Z94.12.4 Metal Forming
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BACK-GAGE. A surface on two or more supports located behind the shear that can be positioned accurately either manually or automatically to control part size.
BED, PRESS. The stationary part of the press serving as a table to which is affixed the bolster, or sometimes, the lower die directly.
BEAD. A narrow ridge is a sheet metal workpiece or part, commonly formed for reinforcement.
BENDING. The straining of material, usually flat sheet or strip metal, by moving it around a straight axis which lies in the neutral plane. Metal flow takes place within the plastic range of the metal, so that the bent part retains a permanent set after removal of the applied stress. The cross section of the bend inward from the neutral plane is in compression; the rest of the bend is in tension.
BENDING BRAKE OR PRESS BRAKE. A form of open-frame, single-action press comparatively wide between the housings, with bed designed for holding long, narrow forming edges or dies. It is used for bending and forming strips and plates, as well as sheets (made into boxes, panels, roof decks, etc.).
BENDING DIES. Dies used in presses for bending sheet metal or wire parts into various shapes. The work is done by the punch pushing the stock into cavities or depressions of similar shape in the die or by auxiliary attachments operated by the descending punch.
BENDING ROLLS. Staggered rolls (usually three) adjusted to put the desired curvature in a plate or used for coiling and uncoiling strip or wire.
BENDING STRESS. A stress involving both tensile and compressive forces which are not uniformly distributed. Its maximum value depends on the amount of flexure that a given application can accommodate. Resistance to bending may be called "stiffness.'' It is a function of the modulus of elasticity and, for any metal, is not affected by alloying or heat treatment.
BEND RADIUS. The radius corresponding to the curvature of a bent specimen or bent area of a formed part, and measured on the inside of a bend.
BEND TESTS. Various tests used to determine the ductility of a sheet or plate that is subjected to bending. These tests may include determination of the minimum radius or diameter required to make a satisfactory bend and the number of repeated bends that the material can withstand without failure when it is bent through a given angle and over a definite radius.
BLADE. A replaceable tool having one or more cutting edges.
BLANK. A pressed presintered or fully sintered compact, usually in the unfinished condition and requiring cutting, machining, or some other operation to produce the final shape.
BLANKHOLDER. The tool that prevents the rim of a sheet metal blank from wrinkling while it is being deep drawn.
BLANKHOLDER SLIDE. The outer slide of a multiple-action press. It is usually operated by toggles or cams.
BLANKING. Shearing out a piece of sheet metal in preparation for deep drawing.
BLANKING DIE. A die used for shearing or cutting blanks usually from sheets or strips. The single blanking die used for producing one blank at each stroke of the press is the simplest of all dies, consisting essentially of punch, die block, and stripper.
BLUE BRITTLENESS. Reduced ductility occurring as a result of strain aging, when certain ferrous alloys are worked between 300° and 700°F. This phenomenon may be observed at the working temperature or subsequently at lower temperatures.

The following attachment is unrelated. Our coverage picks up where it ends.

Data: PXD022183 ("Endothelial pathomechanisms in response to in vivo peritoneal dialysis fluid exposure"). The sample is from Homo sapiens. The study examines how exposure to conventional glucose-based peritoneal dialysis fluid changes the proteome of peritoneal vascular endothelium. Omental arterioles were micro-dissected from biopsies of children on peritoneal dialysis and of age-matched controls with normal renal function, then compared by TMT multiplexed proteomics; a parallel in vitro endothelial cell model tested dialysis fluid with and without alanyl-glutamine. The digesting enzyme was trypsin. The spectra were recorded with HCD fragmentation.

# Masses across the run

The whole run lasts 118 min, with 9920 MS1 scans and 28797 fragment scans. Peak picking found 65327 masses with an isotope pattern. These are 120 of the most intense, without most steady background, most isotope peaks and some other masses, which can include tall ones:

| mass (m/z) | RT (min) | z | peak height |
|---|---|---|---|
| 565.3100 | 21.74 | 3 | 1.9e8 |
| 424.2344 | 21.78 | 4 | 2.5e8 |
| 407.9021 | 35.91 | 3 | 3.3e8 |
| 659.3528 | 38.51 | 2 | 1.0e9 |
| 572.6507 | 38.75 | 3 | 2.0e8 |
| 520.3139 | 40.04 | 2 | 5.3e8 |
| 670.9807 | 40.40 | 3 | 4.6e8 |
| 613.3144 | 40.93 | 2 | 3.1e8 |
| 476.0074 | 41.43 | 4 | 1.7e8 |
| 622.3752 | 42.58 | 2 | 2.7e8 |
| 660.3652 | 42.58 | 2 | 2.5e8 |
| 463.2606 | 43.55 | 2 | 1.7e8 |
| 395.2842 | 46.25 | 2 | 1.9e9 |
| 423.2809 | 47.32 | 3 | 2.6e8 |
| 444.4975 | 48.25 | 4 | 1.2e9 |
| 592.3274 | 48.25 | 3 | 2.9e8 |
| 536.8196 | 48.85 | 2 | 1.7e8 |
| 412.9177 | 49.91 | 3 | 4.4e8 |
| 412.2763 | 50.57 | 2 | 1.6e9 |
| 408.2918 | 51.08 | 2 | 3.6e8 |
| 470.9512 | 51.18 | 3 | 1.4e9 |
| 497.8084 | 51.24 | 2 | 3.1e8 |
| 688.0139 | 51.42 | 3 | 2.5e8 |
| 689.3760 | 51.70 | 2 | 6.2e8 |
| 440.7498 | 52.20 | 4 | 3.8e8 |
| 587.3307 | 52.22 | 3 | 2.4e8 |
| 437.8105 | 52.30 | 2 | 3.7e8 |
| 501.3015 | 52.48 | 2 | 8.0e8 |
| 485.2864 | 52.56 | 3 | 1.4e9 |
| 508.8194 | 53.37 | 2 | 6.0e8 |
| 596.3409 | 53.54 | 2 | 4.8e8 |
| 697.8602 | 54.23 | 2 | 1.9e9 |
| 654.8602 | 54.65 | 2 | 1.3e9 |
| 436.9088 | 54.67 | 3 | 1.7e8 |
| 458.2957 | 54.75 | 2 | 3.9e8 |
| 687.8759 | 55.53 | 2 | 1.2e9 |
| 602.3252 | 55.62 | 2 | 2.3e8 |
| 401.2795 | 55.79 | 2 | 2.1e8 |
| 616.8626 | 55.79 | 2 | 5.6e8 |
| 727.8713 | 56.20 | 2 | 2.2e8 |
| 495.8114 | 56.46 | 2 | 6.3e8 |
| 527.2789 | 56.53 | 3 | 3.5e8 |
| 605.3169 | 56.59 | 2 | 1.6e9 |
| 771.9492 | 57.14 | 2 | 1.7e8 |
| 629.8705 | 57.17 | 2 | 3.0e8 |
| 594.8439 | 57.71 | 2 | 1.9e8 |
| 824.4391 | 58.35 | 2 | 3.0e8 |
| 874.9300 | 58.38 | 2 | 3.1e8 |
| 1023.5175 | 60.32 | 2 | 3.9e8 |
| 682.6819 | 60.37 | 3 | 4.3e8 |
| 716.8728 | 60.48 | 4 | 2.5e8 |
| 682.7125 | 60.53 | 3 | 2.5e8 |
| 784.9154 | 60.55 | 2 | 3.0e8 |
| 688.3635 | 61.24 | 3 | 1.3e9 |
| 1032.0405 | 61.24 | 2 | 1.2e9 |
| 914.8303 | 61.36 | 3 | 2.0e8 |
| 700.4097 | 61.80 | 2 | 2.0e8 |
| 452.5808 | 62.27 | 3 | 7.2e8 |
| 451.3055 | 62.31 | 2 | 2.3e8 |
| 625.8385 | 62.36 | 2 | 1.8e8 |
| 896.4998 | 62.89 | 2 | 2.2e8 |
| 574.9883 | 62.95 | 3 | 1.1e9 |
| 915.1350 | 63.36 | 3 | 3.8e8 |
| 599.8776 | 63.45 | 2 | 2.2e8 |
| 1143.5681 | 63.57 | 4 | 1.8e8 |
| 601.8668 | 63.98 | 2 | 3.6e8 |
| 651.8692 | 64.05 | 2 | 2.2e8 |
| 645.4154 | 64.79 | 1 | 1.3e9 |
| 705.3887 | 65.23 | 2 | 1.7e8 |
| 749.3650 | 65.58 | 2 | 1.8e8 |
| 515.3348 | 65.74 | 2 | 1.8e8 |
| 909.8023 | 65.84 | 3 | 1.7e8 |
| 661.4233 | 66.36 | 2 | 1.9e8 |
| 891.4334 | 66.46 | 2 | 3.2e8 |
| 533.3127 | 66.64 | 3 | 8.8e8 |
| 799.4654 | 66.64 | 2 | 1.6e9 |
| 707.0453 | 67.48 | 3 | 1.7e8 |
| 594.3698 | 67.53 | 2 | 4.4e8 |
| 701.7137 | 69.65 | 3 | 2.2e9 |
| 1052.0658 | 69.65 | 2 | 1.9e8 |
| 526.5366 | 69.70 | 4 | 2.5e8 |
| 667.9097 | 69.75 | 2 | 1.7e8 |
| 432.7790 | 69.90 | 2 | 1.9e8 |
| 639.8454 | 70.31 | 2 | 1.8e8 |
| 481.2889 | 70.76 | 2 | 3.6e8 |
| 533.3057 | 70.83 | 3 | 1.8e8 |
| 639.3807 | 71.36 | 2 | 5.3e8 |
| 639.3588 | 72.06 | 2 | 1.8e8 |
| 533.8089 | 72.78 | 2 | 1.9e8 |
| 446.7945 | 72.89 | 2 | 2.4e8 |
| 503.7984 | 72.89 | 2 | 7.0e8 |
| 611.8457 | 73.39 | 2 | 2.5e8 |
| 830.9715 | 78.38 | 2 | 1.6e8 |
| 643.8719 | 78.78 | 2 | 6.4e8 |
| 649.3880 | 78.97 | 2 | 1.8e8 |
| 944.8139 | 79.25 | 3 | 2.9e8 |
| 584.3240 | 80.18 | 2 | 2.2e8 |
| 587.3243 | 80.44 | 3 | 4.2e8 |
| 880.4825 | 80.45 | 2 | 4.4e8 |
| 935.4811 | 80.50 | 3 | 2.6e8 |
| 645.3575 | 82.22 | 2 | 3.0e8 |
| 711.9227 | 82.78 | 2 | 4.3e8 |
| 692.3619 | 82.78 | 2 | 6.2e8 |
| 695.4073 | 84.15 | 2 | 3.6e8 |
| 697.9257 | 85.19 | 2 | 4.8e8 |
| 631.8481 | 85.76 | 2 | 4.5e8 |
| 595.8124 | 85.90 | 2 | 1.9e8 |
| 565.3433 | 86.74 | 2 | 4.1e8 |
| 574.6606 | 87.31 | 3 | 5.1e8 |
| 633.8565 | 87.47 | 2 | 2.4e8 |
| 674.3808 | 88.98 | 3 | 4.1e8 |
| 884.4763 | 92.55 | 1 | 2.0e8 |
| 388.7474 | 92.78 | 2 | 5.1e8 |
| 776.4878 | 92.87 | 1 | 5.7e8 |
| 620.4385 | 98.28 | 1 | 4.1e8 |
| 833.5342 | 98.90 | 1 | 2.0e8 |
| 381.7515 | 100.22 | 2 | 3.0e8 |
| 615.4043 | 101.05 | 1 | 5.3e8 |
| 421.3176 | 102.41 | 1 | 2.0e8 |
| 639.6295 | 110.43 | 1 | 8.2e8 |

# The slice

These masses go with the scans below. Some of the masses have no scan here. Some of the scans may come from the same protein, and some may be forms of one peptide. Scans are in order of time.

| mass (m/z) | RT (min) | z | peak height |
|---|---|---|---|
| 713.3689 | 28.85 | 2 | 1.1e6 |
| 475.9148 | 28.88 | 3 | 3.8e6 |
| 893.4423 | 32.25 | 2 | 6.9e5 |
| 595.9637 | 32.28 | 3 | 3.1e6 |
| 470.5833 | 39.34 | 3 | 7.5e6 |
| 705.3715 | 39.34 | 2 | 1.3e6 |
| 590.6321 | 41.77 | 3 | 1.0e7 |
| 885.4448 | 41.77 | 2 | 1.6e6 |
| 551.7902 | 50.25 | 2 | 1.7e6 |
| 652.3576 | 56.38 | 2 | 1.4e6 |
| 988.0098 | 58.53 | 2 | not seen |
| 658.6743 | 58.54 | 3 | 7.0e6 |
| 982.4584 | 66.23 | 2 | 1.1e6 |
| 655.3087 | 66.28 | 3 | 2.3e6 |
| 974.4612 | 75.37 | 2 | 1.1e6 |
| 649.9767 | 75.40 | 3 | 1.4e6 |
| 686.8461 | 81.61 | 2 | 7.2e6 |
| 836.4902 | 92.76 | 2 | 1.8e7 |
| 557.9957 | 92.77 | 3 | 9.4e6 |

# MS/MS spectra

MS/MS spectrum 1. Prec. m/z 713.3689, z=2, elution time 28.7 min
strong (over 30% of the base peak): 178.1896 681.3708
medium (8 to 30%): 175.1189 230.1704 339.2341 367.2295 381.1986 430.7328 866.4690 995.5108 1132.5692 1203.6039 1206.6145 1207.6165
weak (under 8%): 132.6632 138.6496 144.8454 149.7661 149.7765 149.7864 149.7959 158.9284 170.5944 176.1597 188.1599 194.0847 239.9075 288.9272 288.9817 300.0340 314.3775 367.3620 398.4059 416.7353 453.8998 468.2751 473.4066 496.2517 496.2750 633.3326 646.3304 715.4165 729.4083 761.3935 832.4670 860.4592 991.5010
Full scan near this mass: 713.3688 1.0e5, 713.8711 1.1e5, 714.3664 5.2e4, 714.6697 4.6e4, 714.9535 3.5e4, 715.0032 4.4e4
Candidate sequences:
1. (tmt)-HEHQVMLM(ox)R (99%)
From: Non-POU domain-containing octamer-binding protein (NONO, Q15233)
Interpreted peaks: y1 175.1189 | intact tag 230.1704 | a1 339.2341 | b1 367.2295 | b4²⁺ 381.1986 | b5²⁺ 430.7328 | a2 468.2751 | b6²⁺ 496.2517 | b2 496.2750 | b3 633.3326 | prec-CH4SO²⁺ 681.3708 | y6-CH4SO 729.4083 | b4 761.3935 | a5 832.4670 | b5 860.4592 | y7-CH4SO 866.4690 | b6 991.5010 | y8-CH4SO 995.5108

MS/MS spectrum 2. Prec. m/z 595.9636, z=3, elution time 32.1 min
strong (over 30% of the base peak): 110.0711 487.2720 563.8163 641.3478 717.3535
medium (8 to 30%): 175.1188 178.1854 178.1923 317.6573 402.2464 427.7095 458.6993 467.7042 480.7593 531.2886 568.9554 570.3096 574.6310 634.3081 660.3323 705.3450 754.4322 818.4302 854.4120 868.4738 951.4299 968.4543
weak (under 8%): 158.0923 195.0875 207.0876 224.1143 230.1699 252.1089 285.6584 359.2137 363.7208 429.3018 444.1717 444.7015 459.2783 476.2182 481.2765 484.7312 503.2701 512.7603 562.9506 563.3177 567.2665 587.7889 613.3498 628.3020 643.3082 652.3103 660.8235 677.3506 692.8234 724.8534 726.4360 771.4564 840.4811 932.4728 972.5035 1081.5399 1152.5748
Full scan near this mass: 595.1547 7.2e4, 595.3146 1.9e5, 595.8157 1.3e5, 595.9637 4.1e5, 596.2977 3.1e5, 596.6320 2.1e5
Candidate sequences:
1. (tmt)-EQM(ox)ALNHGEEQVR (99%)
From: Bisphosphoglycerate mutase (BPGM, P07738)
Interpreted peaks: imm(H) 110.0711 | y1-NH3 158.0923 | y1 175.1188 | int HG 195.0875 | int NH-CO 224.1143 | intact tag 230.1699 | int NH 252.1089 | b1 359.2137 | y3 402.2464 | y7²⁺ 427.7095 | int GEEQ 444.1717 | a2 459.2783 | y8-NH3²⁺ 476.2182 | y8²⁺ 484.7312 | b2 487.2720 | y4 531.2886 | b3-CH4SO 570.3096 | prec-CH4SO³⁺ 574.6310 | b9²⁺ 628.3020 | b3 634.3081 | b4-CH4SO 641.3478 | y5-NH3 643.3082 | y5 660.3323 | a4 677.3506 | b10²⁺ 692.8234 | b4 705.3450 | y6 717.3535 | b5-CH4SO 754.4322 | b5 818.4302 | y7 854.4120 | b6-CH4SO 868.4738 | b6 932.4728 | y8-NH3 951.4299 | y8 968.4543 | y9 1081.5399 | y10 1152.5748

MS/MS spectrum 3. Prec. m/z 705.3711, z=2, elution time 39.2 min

BOARD HAMMER. A type of drop hammer in which boards attached to the ram are lifted between rollers.
BOLSTER PLATE. A plate attached to the top of the press bed for locating and supporting the die assembly. It usually has holes or T-slots for attaching the lower die or die shoe. Moving bolster plates are self powered for transferring dies in and out of the press for die setting. Also called rolling bolsters, they may be integral with or mounted to a carriage. They are not to be confused with sliding bolsters, the purpose of which is moving the lower die in and out of the press for workpiece feeding.
BOTTOMING BENDING. Press brake bending process in which the upper die (punch) enters the lower die and coins or sets the material to eliminate springback.
BOW. The tendency of material being sheared to curl downward during shearing, particularly when shearing long narrow strips.
BRAKE. A piece of equipment used for bending sheet; also called a "bar folder." If operated manually, it is called a "hand brake," if power driven it is called a "press brake."
BRALE. A diamond penetrator, conical in shape, used with a Rockwell hardness test for hard metals.
BUCKLING. A bulge, bend, kink, or other wavy condition of the workpiece caused by compressive stress.
BUFF. A polishing wheel usually consisting of a large number of treated or untreated muslin disks sewed together.
BULGING. The process of increasing the diameter of a cylindrical shell (usually to a spherical shape) or of expanding the outer walls of any shell or box shape whose walls were previously straight.
BULL BLOCK. A power-driven reel for drawing heavy-gage wire through a die.
BULLDOZER. Slow-acting horizontal mechanical press with large bed used for bending, straightening, etc. The work, which is done between dies, may be performed either hot or cold. The machine is closely allied to a forging machine.
BURNISHING. (1) Plastic smearing such as may occur on metallic surfaces during buffing. (2) The result of the moveable blade rubbing against the edge of the sheared material due to a blade clearance that is adjusted too tight.
BURNT. A term applied to a metal permanently damaged by having been heated to a temperature close to the melting point.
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